Translation:The child sleeps.
There are actually three ways to translate this sentence using 자다:
아이는 잡니다. = "The child sleeps." or "The child is small."
아이는 잠잡니다. = "The child sleeps."
아이는 잠을 잡니다. = "The child sleeps (the sleep)."
The first one can have an ambiguous meaning due to the homonym formed between 자다 and 잘다. The third one is a reflexive sentence formation that's pretty common in Korean: "you do the thing you do".
Edit: The second one is another common feature in Korean, where verbs are formed by dropping the object particle 을 and merging the syllable blocks together. See 하다 for more formations like this.
Yes although there is a slight difference.
자다 is sleep but very general for any kind of sleep. Could be for taking a sleeping at night, taking a nap, whatever.
잠 means "sleep" (the noun). 잠을 자다 and 잠자다 mean when you sleep for a normal full period like at night when you go to bed.
Similarly, a nap is "낮잠", so to take a nap can be "낮잠을 자다" or "낮잠자다".
Please tell me where to use 입니다, 있습니다, 없습니다, 합니다 and 집니다 ? Please tell me
입니다 - means to be something. You would use this in sentences like ' I am a woman' or ' apple is a food'. So something IS something.
있십니다 - means something is there. Also means to have something. Like have a car or a plan or an appointment.
없습니다 - means something is not there. Also means to not have something. Like does not have a car, plan or appointment.
합니다 - means to do something. It is accompanied by verbs.
잡니다 - This one is following the pattern of 입니다 where we add 자 with 입니다 to say ' to sleep'.
And 니다 is just a very polite way of speaking. As we go further into the courses we will be replacing that to form more casual and polite sentences which can be used in more informal situations.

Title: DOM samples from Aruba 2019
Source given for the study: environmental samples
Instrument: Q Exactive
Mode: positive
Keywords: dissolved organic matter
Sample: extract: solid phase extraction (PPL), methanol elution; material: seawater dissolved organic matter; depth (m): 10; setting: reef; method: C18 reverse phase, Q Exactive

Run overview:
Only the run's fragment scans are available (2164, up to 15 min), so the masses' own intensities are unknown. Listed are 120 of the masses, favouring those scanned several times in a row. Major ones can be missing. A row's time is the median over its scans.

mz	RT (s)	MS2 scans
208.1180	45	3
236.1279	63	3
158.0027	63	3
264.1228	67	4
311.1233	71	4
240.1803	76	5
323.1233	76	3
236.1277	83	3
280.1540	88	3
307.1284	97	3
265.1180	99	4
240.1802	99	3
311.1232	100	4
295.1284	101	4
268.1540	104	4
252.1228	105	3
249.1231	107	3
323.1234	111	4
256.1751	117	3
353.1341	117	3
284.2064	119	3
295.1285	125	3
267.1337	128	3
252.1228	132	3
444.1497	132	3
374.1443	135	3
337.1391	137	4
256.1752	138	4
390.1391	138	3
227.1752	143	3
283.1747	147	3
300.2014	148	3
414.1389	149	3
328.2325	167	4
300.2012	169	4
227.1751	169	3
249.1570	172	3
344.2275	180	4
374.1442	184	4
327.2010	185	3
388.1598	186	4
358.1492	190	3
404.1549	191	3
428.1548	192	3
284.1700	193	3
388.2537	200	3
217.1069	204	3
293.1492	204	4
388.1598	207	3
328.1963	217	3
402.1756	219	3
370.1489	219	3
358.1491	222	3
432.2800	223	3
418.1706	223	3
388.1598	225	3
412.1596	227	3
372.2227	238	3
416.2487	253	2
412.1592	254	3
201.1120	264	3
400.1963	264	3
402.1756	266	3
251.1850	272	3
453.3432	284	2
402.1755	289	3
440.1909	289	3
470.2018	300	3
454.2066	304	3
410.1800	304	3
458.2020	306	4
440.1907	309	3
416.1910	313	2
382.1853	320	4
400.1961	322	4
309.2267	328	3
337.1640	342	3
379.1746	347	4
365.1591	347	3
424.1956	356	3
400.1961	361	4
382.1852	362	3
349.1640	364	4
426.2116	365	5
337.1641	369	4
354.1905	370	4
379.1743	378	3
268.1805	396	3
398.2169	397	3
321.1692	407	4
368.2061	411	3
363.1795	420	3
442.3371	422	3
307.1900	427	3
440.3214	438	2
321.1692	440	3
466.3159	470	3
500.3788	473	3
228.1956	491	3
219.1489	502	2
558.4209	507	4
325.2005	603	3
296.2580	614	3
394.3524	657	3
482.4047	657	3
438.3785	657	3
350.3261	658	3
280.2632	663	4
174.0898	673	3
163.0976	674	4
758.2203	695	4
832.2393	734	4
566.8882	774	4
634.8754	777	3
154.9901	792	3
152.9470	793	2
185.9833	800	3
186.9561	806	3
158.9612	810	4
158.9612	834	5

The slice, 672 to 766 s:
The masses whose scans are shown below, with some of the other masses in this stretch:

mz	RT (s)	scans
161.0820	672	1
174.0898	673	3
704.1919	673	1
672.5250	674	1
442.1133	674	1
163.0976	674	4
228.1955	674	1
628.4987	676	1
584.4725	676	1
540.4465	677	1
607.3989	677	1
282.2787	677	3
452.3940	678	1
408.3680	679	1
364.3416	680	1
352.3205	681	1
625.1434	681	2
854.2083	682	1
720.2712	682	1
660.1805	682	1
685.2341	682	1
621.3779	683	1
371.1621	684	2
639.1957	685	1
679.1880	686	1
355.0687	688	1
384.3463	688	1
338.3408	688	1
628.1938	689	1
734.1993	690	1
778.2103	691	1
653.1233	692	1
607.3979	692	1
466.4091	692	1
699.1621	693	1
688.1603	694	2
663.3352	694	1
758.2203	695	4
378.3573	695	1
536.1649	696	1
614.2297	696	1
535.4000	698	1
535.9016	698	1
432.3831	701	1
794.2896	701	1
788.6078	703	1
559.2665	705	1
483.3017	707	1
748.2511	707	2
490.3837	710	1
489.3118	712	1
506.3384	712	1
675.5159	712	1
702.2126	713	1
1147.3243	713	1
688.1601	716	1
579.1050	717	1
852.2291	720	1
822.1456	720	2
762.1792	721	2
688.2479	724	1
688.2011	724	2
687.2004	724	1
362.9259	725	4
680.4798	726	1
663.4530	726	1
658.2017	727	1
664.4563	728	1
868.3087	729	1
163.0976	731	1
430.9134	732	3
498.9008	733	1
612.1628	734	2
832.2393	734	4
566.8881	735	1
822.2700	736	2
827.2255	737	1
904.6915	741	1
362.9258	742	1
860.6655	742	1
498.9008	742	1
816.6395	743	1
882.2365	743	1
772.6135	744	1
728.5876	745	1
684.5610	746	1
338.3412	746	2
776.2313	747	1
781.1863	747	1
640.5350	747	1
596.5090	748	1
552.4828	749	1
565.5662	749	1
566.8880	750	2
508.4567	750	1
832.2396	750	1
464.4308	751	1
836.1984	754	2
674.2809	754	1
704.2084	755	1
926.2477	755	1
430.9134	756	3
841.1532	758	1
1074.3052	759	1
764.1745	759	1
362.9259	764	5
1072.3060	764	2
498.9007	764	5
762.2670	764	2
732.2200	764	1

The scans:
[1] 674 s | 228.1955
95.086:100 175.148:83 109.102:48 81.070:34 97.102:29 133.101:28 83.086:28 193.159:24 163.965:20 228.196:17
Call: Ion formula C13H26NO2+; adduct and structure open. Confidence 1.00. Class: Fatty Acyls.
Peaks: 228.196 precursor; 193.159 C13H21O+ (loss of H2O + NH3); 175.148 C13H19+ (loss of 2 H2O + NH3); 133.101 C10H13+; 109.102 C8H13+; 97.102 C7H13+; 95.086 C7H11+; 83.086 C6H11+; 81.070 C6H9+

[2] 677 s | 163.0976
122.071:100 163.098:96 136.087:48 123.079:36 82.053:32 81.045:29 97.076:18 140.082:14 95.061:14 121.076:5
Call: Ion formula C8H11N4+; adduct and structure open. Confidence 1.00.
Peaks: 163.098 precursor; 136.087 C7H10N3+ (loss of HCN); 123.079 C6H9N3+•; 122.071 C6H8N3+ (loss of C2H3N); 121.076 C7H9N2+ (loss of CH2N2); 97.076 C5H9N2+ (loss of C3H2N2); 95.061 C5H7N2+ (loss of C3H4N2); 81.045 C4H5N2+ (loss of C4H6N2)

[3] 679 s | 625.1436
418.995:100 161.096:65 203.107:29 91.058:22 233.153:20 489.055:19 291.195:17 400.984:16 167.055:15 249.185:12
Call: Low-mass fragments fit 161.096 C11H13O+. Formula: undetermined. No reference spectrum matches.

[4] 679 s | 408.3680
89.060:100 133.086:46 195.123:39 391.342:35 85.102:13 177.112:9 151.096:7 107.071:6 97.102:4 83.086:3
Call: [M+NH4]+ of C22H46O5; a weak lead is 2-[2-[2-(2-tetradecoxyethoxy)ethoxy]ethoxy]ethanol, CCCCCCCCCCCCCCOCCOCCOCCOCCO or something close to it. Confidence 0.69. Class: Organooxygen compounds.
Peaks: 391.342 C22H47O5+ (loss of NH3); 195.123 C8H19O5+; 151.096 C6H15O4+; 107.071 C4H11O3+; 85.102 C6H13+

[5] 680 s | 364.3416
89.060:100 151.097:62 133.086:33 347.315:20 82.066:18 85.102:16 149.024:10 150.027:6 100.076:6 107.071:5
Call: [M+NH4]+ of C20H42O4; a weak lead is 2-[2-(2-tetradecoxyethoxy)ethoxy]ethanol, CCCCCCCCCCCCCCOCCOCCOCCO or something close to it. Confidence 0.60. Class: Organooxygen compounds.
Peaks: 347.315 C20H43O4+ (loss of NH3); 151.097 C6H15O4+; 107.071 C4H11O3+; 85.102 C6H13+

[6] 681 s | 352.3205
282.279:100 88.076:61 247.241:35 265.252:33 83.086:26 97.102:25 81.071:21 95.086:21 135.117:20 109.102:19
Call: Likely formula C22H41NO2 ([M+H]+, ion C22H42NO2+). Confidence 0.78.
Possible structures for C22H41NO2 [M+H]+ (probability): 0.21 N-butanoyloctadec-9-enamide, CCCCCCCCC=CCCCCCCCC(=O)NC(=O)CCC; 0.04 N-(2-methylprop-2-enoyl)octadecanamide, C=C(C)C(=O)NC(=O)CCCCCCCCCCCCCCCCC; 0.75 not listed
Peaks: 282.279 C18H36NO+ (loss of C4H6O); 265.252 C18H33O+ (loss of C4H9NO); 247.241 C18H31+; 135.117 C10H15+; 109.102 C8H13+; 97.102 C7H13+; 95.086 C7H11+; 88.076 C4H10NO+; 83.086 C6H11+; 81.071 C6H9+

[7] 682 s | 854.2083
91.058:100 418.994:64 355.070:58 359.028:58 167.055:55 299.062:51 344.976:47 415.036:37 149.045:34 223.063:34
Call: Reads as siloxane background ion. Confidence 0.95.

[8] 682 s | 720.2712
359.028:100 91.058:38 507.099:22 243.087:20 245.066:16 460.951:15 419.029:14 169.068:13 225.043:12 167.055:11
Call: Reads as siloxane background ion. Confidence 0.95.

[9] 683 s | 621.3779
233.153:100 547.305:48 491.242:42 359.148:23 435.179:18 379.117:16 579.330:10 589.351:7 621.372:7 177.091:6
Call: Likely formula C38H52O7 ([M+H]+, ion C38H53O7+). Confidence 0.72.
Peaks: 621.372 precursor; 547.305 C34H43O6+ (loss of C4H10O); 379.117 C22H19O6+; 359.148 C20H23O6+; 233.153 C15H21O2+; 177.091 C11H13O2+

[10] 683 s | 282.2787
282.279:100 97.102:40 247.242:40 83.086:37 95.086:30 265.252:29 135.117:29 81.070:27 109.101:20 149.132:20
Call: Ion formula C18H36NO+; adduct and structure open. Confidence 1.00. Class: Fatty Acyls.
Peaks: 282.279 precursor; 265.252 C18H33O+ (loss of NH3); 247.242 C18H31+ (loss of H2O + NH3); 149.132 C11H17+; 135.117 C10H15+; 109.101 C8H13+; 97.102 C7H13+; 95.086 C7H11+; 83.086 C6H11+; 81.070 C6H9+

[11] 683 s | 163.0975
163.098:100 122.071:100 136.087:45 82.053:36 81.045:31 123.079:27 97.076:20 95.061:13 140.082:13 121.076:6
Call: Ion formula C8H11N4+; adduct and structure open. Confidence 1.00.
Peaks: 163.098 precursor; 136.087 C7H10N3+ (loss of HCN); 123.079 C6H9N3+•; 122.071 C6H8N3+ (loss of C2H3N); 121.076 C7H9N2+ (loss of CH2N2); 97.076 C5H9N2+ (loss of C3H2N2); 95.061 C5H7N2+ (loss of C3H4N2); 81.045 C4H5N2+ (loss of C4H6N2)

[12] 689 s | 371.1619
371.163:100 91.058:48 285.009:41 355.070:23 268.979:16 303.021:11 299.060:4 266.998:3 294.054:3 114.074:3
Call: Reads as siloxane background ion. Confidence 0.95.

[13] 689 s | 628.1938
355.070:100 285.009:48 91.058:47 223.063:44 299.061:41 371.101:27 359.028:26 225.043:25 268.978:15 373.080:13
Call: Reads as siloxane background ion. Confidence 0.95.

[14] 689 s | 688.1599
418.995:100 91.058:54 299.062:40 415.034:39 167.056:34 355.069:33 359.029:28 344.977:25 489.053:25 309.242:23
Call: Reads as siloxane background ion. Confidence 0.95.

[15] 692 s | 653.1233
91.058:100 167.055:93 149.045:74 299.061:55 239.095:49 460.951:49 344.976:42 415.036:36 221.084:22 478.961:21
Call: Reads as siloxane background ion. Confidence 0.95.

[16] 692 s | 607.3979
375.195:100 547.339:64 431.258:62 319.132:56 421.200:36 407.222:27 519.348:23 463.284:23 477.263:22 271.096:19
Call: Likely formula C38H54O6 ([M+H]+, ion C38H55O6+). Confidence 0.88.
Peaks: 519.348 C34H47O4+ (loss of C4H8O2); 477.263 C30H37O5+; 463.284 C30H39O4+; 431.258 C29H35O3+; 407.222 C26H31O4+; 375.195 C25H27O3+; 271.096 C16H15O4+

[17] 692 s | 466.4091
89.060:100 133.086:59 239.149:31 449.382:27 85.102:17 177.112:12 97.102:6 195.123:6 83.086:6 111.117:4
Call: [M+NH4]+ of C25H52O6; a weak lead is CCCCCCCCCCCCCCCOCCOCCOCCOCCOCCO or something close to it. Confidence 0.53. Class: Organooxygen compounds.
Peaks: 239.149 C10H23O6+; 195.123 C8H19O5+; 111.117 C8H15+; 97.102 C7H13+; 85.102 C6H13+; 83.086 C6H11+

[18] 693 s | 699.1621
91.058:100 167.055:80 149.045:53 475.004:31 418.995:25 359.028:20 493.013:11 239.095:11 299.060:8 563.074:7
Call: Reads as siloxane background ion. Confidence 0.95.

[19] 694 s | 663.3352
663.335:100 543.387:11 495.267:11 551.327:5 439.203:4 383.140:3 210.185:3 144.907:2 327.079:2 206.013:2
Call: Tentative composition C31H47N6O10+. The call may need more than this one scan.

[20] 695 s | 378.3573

From my understanding both are correct and can be used interchangeably, but 는 is more often used when comparing subject with something else in context. If you were just talking about a child, 아이가 works, but if another child was previously mentioned you would use 아이는 because you'd be comparing it to a previously mentioned child. It is a subtle difference, there are videos about it on YouTube.
This is pedantic, but those examples contain the 해라체 (Duolingo: written form) conjugated forms of descriptive verbs. It happens that the written form's present declarative conjugation for descriptive verbs is the dictionary form. Contrast this with the conjugation for active verbs where + ~ㄴ다 is added: 하다 → 한다.
Edit: Note that it is uncommon for the Seoul dialect to use 해라체 in spoken Korean. I believe it is much more common in northern dialects, especially in younger circles.
Also, with 잠 by itself meaning sleep, 잠을 자다 (잠자다) means "to get a full sleep" (like at night).
But you can modify it slightly and get a different meaning. 낮 is daytime, so 낮잠 is a nap. So, 낮잠을 자다 (낮잠자다) means "to take a nap".
Although, you'd likely use the former even for when you work nights and get a "full" sleep during the day.